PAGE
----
Hypertrophic Cardiomyopathy

Gulalai Ayaz


1st Year MBBS, Islamabad Medical and Dental College

Introduction

Hypertrophic Cardiomyopathy (HCM) is a prevalent cardiac disorder resulting from the transmission of gene variants. As a hereditary condition, it is more frequently observed in men than women worldwide. In the United States, approximately one in every two hundred or five hundred young individuals may exhibit asymptomatic hypertrophy, while symptomatic hypertrophy is less prevalent at a rate of 1 in 3000. Typical symptoms of this cardiac ailment entail instances of heart attacks, abnormal 12-lead ECG readings, and heart murmur sounds. Accurate diagnosis of the disease can be made through cardiac imaging within a clinical setting. Hypertrophic Cardiomyopathy leads to the deformation of valve cusps in the left ventricle, resulting in incomplete systolic opening. This obstruction to outflow can result in a significant increase in systolic pressures, medically known as left ventricular outflow tract obstruction (LVOTO). Among HCM patients, 66% exhibit LVOTO, while the remaining cases are non- obstructive. It is worth noting that HCM and left ventricular hypertrophy (LVH) disease share similar symptoms, making the diagnosis process challenging.1

Clinical Diagnosis

As HCM can often be confused with LVH, it is crucial to define the disease precisely. Medical professionals define HCM as "a disease state that is confined solely to the heart in terms of its morphologic expression." Various medical procedures, including 2D echocardiography imaging or cardiovascular magnetic resonance, can be utilized to confirm the increased thickness of the left ventricle to diagnose the condition. The diagnostic process differs for adults and children, with genetic testing being a viable option for adults with an HCM patient in the family, along with imaging techniques. In the case of children, size and body growth criteria should also be taken into account, along with pretest probability and screening conditions. Additionally, family members carrying the "pathogenic sarcomere variant" are at risk of eventually developing the HCM condition.2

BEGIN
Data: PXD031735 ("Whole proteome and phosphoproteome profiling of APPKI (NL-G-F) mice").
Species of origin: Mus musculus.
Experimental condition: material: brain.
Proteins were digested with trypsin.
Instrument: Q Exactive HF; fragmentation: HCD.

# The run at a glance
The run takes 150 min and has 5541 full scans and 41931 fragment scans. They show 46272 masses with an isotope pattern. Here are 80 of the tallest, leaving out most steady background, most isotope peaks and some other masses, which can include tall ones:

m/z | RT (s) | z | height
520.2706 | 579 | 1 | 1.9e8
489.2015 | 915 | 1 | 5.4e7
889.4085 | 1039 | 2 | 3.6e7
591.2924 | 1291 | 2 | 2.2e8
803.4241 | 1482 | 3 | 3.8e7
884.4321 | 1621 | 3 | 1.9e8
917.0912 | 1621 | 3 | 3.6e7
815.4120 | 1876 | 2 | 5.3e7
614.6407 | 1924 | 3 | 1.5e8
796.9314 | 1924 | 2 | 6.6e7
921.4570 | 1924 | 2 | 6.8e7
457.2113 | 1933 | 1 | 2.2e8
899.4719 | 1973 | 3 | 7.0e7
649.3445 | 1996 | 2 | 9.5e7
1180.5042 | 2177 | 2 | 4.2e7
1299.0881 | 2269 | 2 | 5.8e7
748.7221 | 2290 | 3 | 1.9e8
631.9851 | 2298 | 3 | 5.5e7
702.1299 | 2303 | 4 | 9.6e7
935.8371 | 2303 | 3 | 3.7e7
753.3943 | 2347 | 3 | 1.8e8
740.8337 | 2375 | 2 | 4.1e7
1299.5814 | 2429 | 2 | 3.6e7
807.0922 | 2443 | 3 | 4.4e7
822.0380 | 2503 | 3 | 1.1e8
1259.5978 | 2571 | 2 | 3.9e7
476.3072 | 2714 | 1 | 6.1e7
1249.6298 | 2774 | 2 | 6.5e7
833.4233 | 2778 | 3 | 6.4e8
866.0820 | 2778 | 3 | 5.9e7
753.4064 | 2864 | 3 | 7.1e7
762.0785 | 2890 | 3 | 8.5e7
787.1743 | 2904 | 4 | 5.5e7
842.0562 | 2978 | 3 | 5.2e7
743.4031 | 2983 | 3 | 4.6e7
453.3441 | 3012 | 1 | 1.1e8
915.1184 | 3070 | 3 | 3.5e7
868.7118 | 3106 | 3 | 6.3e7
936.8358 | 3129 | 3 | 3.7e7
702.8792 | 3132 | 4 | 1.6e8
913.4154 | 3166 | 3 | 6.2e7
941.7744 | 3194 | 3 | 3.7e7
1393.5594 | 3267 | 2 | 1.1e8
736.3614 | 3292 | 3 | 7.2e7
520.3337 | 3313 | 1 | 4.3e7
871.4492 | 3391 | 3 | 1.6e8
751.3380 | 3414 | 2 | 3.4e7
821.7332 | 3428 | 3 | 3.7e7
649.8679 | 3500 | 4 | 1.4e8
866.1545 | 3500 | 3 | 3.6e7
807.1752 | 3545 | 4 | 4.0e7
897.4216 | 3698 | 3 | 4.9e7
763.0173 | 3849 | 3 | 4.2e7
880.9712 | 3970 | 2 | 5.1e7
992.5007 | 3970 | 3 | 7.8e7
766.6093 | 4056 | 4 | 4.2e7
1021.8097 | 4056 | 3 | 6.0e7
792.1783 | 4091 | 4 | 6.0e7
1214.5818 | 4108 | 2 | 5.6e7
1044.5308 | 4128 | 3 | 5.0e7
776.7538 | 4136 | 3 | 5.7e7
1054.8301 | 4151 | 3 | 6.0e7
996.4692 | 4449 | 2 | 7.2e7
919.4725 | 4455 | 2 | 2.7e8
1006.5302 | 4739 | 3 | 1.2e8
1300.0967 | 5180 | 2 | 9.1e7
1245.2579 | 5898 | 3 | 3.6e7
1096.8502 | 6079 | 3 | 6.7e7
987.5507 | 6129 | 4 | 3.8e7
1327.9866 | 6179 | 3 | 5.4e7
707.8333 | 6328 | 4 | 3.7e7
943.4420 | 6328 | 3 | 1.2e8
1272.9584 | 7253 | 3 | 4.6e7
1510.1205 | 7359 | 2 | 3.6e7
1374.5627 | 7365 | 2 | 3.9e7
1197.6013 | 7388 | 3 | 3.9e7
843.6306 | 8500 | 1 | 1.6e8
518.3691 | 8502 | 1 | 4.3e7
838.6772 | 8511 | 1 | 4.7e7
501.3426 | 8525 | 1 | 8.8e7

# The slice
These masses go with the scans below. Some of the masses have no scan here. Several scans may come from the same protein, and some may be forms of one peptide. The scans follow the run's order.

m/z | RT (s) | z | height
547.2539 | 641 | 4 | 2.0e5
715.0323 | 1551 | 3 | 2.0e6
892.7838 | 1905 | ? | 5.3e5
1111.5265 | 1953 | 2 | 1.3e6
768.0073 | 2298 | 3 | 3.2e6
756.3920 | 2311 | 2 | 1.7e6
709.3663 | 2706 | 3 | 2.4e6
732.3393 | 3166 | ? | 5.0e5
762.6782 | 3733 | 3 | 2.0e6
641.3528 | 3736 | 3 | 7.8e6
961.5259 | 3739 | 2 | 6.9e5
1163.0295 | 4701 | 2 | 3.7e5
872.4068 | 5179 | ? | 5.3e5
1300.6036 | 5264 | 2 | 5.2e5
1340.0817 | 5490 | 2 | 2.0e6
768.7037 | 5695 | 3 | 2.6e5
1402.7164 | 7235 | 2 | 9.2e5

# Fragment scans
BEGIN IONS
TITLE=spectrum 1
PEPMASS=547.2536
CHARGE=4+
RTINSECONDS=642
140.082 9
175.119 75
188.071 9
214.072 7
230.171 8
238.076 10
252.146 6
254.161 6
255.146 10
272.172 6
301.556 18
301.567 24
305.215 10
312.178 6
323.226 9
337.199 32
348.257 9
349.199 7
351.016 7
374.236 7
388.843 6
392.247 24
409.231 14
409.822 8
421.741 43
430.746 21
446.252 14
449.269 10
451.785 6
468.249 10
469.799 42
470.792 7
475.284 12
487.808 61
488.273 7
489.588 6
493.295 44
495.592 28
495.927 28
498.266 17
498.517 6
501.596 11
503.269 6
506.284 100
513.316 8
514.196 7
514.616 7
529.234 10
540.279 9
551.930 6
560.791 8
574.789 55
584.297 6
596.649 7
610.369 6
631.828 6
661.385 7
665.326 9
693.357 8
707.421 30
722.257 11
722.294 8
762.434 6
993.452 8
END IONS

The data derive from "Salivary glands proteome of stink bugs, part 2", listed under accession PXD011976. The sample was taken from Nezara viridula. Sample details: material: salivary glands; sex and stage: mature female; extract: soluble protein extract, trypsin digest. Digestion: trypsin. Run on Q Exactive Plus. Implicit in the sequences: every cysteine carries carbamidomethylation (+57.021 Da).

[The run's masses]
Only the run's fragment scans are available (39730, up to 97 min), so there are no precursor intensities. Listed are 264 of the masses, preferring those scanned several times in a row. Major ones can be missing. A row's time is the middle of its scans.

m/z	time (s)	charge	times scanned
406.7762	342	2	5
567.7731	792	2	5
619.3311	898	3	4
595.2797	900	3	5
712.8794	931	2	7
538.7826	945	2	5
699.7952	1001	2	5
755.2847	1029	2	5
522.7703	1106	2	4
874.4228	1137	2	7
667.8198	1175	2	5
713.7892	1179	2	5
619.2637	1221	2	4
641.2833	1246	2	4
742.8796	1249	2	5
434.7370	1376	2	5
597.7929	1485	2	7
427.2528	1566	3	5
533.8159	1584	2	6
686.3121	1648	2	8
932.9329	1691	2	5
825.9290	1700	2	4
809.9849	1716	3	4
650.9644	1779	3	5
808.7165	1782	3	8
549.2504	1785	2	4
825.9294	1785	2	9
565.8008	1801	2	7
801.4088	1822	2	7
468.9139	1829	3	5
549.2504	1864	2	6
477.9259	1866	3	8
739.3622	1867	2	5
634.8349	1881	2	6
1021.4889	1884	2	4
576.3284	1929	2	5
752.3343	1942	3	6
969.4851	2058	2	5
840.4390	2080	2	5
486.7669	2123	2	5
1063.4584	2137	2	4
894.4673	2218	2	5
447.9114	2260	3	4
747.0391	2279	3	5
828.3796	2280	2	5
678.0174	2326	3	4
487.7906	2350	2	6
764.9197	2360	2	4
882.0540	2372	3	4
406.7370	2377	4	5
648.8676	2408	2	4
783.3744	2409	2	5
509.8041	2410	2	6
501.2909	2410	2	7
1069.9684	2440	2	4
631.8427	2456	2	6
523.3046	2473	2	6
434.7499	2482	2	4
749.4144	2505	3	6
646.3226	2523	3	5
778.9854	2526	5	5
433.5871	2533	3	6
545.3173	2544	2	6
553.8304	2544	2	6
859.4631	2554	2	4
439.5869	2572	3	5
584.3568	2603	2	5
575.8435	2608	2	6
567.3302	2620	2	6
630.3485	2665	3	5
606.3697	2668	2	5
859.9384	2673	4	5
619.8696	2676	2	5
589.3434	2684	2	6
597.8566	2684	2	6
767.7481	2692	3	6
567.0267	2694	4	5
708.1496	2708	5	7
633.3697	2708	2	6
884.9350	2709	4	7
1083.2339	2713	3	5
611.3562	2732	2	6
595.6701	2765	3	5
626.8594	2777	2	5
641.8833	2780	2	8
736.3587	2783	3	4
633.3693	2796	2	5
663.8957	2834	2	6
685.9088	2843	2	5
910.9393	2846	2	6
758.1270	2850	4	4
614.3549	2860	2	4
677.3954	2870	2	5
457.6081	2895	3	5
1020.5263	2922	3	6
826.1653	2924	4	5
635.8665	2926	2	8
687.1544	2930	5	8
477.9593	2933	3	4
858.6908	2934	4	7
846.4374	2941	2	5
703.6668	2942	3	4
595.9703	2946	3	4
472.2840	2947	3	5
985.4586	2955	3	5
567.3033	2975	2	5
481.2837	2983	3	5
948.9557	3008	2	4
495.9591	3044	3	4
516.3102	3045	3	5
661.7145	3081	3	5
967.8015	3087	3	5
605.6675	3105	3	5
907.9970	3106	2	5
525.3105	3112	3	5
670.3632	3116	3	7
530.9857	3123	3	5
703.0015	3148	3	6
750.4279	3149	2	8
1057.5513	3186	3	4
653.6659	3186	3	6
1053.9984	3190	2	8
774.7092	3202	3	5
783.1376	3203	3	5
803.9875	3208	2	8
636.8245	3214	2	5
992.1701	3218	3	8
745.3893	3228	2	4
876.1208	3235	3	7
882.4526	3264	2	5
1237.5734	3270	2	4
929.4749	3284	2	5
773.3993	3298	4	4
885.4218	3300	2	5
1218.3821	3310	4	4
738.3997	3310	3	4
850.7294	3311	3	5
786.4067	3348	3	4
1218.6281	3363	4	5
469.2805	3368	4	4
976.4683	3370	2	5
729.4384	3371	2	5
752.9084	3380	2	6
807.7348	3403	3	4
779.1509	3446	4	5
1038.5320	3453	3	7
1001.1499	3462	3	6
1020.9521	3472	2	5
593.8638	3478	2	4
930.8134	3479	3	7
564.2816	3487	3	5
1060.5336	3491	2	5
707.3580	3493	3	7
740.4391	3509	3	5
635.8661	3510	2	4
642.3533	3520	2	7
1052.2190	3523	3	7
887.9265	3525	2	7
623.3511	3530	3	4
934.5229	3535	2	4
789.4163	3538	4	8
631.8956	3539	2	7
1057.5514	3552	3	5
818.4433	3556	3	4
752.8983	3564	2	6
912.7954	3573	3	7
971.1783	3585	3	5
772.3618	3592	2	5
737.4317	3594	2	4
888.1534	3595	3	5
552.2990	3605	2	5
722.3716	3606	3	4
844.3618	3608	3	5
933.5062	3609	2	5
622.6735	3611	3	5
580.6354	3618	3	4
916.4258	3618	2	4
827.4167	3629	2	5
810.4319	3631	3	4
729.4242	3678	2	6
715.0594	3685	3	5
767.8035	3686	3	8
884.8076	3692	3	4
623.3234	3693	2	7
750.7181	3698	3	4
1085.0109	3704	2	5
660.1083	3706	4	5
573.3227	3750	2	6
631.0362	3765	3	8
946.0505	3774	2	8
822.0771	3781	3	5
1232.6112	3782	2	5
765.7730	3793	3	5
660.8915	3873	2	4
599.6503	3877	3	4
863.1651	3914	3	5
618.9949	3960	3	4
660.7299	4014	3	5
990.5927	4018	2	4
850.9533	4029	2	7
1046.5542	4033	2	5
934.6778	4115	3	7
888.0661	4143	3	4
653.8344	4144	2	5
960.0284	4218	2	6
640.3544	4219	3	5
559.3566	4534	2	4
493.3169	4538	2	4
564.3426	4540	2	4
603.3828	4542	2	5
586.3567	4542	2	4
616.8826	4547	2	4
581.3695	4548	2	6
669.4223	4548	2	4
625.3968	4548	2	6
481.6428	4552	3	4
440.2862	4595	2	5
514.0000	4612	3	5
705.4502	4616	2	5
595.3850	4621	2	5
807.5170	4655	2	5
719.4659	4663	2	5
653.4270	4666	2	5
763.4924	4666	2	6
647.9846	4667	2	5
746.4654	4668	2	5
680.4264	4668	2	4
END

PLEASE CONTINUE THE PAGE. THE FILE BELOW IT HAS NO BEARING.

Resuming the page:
Fig 1: Comparison between normal heart and heart with HCM condition

Causes Of Condition

assessments utilizing DNAsequencing have revealed that Hypertrophic Cardiomyopathy (HCM) is caused by the inheritance of mutant gene coding of sarcomere proteins, making the disease genetic. The presence of abnormal ECGs and physical findings further supports this conclusion. Research suggests that a patient with HCM has a 30%-60% probability of with HCM has a 30%-60% probability of carrying a pathogenic gene variant. However, there are exceptions where no such pathogenic gene variants are found. In cases where pathogenic gene variants are present, the responsible genes are typically MYH7 and MYBPC3, which are found in 70% of HCM patients. In addition to these two genes, at least 1500 gene variants are associated with HCM. Furthermore, any family member has a fifty percent chance of developing the HCM condition if other family members carry any of the pathogenic gene variants.3

Impact of pateint